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The newspaper of The Johns Hopkins University March 5, 2007 | Vol. 36 No. 24
CAAT Launches New Program in Public Policy, Education, Outreach

By Carol Howard
Bloomberg School of Public Health

The Center for Alternatives to Animal Testing has received a $1.5 million five-year grant from an anonymous donor to develop a new program in public policy, education and outreach. This program is aimed at educating policy-makers and legislators about the need for alternatives to the use of animals in toxicity and safety testing and in biomedical research.

CAAT, an academic center housed within the Johns Hopkins Bloomberg School of Public Health's Department of Environmental Health Sciences, will work with partners in the animal welfare, environmental health and scientific communities to foster a policy and legislative culture that values the lives of animals and promotes the most humane science possible.

The effort will be directed by Paul Locke, an associate professor in Environmental Health Sciences. Locke is a public health scientist and attorney with an extensive background in science policy research and analysis.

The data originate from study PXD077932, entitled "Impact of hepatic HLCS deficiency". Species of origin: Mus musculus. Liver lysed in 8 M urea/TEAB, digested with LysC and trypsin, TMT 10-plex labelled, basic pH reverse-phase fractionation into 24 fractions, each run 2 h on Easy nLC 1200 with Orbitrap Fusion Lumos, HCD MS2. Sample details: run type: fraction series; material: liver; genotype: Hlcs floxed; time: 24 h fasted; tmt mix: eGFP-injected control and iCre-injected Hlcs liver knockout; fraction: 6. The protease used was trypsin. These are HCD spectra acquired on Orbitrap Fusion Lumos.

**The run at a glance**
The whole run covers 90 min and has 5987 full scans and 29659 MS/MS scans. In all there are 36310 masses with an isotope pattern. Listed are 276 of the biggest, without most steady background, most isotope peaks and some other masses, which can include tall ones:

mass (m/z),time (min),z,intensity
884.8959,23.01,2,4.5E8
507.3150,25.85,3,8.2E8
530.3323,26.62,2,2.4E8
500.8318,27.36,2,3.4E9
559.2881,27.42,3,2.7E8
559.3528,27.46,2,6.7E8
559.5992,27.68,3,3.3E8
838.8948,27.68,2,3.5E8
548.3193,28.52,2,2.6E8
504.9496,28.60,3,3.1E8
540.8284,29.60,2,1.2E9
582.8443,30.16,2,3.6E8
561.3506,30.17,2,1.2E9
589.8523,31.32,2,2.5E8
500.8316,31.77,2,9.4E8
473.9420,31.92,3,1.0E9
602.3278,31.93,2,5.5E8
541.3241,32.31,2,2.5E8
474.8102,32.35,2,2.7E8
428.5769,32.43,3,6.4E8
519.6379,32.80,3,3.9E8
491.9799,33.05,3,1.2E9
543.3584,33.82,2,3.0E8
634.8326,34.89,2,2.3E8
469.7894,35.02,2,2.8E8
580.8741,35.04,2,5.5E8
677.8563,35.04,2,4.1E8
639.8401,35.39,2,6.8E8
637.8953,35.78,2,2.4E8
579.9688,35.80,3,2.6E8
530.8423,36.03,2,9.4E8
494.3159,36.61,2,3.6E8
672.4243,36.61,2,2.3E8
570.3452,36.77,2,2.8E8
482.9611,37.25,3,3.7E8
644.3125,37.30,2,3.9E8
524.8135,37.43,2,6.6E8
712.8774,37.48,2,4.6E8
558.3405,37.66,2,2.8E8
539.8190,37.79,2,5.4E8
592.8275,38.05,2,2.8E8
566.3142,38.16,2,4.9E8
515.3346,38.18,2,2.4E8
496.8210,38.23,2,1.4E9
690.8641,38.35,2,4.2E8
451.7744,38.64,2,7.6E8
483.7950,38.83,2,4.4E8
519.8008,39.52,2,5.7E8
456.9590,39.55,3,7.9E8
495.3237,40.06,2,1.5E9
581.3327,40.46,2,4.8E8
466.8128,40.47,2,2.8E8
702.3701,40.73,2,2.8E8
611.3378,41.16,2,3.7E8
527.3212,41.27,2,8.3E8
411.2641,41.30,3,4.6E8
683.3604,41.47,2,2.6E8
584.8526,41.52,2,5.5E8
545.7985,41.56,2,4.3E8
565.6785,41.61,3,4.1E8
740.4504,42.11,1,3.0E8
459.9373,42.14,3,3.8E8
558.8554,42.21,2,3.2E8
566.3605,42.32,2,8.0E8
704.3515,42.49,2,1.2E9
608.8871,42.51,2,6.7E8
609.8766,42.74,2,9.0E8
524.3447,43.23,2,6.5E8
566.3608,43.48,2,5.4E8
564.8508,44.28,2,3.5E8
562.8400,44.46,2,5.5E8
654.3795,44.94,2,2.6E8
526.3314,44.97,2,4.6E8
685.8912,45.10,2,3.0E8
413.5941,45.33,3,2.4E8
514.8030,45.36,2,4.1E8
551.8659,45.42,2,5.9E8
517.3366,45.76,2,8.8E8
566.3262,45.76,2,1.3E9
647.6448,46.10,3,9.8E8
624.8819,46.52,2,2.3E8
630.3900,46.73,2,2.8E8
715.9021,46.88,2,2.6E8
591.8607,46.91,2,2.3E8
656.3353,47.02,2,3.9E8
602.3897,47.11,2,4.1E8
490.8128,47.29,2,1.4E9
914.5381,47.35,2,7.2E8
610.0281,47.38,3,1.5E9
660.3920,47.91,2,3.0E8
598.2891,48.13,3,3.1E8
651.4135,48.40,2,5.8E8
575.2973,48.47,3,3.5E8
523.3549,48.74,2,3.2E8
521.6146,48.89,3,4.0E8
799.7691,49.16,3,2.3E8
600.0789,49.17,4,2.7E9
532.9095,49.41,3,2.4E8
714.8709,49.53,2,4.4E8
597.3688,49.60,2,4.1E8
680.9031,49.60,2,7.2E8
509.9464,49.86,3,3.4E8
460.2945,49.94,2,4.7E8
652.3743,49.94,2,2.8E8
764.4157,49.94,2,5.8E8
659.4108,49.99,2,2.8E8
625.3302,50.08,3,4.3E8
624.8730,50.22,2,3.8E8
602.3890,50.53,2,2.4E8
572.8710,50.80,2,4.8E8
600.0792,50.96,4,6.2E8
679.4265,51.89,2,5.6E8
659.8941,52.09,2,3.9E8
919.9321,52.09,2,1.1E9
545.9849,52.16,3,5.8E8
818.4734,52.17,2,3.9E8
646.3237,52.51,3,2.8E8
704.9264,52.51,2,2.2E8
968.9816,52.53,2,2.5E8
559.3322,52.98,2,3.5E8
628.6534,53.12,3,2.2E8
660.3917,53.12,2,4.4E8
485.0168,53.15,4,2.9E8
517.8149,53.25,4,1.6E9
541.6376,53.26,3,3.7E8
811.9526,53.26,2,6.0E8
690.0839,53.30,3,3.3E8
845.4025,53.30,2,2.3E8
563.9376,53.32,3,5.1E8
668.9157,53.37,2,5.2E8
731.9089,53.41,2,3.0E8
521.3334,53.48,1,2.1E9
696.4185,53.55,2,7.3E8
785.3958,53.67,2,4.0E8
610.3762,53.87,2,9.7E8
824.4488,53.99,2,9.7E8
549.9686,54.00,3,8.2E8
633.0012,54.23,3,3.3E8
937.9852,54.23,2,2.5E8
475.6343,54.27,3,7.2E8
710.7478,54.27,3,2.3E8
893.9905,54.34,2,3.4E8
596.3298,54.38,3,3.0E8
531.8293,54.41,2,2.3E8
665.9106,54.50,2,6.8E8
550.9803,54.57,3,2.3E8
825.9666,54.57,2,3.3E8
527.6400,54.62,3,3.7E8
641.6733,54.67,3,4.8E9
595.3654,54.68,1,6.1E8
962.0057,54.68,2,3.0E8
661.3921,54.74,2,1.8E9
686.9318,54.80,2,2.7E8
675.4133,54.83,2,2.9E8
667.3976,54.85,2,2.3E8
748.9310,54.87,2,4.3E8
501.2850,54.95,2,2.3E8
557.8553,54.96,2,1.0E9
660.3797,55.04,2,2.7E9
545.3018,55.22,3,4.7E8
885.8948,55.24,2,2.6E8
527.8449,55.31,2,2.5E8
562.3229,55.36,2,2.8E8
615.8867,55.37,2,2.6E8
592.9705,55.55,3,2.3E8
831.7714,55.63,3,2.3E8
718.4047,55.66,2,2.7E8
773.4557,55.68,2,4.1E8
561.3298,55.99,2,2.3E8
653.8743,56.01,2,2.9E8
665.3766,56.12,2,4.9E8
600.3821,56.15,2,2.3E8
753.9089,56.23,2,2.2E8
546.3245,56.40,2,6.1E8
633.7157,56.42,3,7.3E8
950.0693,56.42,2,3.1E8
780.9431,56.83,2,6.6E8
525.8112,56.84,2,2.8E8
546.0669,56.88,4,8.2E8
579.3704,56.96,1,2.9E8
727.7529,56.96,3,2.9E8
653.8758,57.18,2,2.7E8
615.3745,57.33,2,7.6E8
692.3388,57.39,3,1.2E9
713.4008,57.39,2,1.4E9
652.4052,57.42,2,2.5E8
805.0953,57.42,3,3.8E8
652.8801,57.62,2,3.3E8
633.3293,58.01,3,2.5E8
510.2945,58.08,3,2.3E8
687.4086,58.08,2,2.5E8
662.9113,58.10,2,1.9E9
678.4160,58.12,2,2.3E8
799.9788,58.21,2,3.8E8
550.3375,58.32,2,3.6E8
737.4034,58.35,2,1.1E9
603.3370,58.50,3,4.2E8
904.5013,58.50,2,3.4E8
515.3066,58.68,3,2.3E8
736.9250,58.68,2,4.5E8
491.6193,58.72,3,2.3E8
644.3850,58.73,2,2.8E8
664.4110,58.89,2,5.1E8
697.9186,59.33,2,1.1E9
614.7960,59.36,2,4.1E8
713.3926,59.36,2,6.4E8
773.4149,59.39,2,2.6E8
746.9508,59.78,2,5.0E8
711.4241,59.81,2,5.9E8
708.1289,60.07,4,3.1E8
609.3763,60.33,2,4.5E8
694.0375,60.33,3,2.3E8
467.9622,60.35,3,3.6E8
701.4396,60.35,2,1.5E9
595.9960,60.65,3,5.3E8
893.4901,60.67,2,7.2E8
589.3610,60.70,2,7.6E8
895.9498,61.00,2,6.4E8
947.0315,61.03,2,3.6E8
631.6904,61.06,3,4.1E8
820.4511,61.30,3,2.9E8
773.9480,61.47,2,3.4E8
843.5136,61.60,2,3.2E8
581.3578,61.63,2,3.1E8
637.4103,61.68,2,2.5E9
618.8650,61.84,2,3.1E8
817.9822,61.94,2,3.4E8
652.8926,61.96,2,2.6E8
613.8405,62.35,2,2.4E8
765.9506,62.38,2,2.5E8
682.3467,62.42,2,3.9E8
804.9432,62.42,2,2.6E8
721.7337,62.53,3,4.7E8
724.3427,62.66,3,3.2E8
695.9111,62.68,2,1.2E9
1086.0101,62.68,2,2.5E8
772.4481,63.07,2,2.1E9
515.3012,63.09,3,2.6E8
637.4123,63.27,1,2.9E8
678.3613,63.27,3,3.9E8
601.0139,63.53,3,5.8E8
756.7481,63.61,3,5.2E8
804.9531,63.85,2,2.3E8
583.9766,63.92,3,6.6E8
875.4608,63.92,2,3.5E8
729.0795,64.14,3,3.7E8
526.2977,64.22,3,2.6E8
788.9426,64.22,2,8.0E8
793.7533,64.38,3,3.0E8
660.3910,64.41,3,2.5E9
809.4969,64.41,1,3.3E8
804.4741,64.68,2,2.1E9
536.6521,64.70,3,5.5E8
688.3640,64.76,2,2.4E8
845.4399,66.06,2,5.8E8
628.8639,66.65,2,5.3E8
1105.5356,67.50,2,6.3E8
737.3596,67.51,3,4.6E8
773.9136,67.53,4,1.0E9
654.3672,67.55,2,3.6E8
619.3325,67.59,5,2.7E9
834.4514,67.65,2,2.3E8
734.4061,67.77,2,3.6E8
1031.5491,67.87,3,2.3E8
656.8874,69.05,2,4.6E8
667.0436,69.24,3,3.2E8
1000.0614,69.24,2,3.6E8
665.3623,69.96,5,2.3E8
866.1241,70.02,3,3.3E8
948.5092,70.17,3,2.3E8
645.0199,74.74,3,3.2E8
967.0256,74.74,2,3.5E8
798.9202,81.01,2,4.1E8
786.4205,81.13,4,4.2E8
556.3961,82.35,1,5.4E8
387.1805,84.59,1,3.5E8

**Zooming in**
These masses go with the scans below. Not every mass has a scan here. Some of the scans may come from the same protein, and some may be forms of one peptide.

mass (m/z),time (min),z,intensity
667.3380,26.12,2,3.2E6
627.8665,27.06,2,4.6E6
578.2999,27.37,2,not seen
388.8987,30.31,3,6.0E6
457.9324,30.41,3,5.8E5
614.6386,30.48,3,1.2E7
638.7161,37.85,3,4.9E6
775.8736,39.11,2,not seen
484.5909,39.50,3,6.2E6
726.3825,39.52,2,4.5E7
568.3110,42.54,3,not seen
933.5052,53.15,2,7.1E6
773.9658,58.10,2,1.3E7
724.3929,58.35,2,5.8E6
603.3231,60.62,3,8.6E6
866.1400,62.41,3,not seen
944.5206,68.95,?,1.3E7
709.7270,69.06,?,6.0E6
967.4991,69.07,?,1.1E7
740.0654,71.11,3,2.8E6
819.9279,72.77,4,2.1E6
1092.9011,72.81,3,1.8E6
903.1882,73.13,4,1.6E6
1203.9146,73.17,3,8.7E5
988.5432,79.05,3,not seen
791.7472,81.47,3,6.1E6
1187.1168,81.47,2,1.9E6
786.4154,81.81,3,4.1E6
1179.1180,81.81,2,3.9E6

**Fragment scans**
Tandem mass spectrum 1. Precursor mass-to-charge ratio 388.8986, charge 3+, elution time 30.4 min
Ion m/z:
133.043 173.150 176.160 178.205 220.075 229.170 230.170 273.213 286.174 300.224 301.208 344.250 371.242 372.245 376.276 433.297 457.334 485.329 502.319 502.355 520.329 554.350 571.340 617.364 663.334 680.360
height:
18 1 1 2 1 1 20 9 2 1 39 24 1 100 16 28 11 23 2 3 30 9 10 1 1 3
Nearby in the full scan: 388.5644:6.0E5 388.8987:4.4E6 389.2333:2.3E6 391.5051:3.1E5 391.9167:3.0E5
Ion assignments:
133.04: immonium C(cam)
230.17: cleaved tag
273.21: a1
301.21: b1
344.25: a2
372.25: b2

"During the past two decades, changes in science and public expectations have led us to rethink the ways in which we approach research and testing," said Alan M. Goldberg, professor of toxicology at the Bloomberg School and director of CAAT. "As science evolves, alternative nonanimal methods are moving to the front of the line as the chosen tools for toxicologists. It is imperative the policy-makers understand these exciting developments."

CAAT follows a philosophy known as the 3Rs of alternatives — replacement, reduction and refinement. This means finding new ways to replace animals with nonanimal methods, reduce the numbers of animals necessary and refine methods to minimize pain or distress for the animals involved.

Michael J. Klag, dean of the School of Public Health, said, "We are excited that CAAT continues to be at the forefront of humane science and testing alternatives. This new program extends its track record as a world leader in humane scientific investigation."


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